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Kurniawan trial: Defence witness judges majority of trial exhibits fakes

A proposed expert witness for Rudy Kurniawan has told the judge for the alleged wine fraudster's upcoming trial that he believes most of the suspect wines put forward by the prosecution to be fakes.

Cornelius Robert Collins, who has more than 30 years of experience in fine wine authentication, will be allowed to give evidence at the trial of Kurniawan (pictured), which is due to start next week.

But, judge Richard Berman is reported to have said at the pre-trial hearing this week that Collins’ views appeared to support the state prosecution’s position, rather than that of the defence team that proposed him as an expert witness.

When asked what he thought of 50 suspect wines put forward as exhibits of evidence by the prosecution for the trial, Collins said that, at this stage, he thought 80% of them were counterfeit. He also said that he wouldn’t recommend buying any of the wines, not even the 20% that appeared genuine.

After the hearing, one of Kurniawan’s defence lawyers, Jerome Mooney, stressed to decanter.com that Collins had only made a preliminary assessment of the wines.

He added, ‘the bottles examined by our expert are not a representative sample of wines sold by Mr Kurniawan. Rather, they are the bottles that have been specifically selected by the government as exhibits in the trial’.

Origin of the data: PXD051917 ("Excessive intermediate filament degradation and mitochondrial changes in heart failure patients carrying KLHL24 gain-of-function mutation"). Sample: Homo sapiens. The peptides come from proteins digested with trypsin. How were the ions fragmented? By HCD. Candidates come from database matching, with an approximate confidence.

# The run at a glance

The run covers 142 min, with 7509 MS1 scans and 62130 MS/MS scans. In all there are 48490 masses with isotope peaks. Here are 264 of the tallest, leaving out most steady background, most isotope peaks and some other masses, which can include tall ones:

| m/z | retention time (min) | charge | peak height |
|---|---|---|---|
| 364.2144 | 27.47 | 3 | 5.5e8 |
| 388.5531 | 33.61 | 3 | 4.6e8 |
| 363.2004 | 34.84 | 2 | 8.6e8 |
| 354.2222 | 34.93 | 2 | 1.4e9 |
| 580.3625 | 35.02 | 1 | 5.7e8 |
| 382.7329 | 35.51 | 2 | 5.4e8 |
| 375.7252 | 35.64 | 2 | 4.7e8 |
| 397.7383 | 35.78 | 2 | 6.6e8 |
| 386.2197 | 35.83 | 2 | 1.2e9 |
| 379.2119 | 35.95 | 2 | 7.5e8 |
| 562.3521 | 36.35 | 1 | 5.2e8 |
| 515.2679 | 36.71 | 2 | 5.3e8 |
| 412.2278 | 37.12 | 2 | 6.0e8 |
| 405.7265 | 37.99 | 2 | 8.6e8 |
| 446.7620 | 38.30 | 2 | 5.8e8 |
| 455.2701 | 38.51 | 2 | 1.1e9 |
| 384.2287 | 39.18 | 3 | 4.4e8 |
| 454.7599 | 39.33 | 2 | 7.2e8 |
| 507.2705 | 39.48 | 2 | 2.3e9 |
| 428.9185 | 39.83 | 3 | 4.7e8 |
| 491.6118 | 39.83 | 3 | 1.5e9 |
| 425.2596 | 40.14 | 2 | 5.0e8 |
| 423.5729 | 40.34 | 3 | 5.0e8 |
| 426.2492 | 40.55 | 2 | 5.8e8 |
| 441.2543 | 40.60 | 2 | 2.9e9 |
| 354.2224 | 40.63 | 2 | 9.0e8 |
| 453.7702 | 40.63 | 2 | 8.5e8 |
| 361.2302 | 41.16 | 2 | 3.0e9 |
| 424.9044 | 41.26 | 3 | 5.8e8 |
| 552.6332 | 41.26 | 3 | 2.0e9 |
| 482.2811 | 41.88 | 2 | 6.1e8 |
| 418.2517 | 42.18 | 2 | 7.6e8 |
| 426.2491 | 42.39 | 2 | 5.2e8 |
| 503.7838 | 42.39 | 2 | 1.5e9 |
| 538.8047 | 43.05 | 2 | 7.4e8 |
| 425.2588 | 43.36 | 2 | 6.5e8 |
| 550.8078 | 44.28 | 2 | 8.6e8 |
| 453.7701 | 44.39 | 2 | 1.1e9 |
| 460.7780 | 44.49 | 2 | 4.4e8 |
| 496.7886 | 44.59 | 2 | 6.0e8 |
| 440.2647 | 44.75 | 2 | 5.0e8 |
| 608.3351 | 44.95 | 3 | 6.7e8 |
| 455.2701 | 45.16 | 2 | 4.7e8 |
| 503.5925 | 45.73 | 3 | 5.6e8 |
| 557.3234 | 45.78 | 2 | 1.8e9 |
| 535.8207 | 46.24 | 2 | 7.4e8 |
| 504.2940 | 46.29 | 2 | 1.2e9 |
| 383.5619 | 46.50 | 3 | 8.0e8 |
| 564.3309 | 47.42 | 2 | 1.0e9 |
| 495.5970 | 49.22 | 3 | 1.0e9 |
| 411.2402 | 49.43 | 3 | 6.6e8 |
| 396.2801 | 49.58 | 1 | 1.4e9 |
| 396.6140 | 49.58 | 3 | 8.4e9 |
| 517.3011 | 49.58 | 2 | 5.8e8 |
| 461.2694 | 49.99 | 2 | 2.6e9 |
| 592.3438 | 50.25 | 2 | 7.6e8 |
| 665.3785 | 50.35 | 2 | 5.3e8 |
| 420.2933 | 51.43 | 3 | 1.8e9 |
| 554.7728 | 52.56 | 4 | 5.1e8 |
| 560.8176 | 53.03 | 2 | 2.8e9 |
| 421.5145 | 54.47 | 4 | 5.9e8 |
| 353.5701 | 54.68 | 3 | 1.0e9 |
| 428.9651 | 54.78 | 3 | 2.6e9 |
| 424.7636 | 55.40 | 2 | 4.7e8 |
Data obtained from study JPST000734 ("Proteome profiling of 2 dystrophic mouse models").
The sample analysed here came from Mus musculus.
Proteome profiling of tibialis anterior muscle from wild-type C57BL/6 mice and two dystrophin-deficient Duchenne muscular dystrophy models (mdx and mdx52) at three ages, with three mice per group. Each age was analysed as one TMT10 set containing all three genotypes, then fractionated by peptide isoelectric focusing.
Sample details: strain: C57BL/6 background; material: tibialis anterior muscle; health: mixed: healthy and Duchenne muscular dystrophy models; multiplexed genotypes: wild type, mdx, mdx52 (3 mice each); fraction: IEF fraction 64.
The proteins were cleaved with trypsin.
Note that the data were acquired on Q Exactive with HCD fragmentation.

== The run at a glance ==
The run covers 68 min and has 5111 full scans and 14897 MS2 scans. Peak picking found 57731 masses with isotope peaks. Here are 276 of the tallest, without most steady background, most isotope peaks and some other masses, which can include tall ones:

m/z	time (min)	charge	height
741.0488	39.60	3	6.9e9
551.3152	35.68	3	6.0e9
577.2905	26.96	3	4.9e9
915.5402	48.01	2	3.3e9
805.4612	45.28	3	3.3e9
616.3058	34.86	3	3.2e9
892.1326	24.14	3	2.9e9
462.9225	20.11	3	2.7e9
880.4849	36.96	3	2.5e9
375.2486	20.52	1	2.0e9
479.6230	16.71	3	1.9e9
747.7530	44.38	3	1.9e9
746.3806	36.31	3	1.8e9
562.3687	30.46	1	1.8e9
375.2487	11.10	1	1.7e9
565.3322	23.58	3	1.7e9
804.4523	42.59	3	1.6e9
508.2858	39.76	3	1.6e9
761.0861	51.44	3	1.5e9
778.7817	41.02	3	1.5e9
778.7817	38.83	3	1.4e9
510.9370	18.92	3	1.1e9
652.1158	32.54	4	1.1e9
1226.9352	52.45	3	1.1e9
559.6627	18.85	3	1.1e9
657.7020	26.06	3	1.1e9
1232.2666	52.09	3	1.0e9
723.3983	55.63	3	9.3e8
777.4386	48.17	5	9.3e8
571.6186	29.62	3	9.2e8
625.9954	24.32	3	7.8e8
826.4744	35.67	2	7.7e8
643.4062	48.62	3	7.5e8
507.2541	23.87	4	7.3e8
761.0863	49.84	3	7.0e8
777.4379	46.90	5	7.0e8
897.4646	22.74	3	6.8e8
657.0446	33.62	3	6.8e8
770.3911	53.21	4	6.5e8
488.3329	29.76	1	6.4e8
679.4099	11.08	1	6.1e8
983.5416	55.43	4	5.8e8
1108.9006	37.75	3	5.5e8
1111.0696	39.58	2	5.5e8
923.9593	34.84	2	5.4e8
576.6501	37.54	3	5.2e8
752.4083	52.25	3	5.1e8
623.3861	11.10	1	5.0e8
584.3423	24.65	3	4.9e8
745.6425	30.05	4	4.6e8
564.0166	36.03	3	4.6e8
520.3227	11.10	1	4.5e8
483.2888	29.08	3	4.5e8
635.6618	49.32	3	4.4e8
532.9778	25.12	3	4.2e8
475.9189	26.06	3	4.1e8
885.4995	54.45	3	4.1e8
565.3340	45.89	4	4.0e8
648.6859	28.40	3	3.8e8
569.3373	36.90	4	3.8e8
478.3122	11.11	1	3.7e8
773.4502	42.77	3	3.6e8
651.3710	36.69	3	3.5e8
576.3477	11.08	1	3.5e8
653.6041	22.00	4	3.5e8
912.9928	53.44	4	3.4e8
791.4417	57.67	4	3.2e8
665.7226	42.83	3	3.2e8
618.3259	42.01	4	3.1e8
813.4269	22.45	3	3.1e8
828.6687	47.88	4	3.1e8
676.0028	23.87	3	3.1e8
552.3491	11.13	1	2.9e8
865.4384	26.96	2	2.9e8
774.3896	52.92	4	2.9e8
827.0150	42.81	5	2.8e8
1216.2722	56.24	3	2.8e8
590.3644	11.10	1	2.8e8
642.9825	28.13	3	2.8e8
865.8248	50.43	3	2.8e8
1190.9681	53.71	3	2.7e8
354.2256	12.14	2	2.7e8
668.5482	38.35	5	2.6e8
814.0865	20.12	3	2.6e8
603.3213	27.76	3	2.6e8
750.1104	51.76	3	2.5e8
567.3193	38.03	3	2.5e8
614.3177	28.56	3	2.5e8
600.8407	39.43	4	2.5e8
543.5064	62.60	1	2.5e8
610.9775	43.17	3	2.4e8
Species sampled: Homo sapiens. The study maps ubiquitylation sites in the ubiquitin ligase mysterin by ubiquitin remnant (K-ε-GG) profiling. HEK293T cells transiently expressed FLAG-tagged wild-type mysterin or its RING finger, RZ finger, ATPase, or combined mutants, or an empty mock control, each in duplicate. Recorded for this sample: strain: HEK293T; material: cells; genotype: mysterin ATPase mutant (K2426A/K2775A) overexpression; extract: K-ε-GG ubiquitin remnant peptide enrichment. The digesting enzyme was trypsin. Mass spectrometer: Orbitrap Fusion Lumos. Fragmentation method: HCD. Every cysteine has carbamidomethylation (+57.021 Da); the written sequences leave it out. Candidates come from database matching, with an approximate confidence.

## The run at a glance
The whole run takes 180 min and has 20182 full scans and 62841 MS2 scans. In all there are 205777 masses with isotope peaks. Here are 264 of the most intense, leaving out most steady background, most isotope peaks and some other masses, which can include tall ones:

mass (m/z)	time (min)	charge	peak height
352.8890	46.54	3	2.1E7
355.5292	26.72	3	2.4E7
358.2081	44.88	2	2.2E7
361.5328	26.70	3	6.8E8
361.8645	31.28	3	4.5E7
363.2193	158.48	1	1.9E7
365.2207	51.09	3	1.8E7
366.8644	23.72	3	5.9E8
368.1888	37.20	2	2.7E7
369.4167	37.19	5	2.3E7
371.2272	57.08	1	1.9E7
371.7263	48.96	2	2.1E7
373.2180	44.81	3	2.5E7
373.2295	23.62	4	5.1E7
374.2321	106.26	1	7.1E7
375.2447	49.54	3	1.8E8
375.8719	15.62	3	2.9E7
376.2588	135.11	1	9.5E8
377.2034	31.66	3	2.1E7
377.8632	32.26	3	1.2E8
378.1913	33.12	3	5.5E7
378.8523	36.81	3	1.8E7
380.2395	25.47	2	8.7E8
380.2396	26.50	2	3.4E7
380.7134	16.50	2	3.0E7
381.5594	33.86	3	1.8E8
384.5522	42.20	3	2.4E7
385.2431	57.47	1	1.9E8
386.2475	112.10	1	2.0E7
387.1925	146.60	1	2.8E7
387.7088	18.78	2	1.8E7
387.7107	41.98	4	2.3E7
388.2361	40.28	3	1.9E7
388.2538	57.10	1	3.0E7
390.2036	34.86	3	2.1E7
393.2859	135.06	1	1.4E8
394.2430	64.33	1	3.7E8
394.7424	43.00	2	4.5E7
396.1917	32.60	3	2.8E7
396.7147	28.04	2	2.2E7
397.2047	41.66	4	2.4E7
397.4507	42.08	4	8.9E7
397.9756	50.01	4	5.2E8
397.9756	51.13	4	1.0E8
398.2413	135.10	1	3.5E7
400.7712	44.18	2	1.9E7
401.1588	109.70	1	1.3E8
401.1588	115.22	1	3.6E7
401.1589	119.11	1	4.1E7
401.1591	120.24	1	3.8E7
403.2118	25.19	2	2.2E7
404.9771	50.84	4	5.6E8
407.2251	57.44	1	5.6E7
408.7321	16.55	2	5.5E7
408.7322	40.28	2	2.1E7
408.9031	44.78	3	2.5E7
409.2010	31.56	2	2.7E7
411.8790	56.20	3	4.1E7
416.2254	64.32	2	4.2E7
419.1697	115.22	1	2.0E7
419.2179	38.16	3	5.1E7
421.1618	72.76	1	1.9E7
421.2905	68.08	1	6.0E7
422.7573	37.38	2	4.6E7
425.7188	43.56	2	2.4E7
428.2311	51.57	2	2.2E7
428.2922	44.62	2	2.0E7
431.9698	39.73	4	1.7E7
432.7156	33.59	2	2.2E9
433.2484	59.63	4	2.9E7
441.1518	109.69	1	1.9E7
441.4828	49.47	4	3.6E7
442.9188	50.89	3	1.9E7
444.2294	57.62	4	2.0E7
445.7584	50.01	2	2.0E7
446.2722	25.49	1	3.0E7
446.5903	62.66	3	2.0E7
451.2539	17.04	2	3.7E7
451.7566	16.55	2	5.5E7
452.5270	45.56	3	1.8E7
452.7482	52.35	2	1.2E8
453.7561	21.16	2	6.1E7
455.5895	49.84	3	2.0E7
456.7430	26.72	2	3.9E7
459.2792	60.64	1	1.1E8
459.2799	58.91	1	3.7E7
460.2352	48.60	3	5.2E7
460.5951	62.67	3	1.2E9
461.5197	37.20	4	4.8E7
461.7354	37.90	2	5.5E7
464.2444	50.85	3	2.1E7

The prosecution has, inevitably, chosen exhibits that may best serve its case, he said. At the pre-trial hearing, Collins was also unable to access his detailed, bottle-by-bottle notes because of restrictions on using computers in the courtroom.

‘We only had a few hours for this hearing. This was the time to determine whether he was qualified to testify as an expert,’ Mooney said.

Kurniawan, who was known in the wine trade as Dr Conti for his apparent in-depth knowledge of the Burgundy’s Domaine de la Romanee-Conti, was charged in 2012 for attempting to sell more than US$1.3m of counterfeit wine between 2007 and 2012. He was also charged with ‘fraudulently obtaining millions of dollars in loans’.

His arrest and subsequent indictment has garnered significant coverage in the wine press and mainstream media. His trial is due to begin at the US District Court, Southern District of New York, on Monday 9 December.

Written by Chris Mercer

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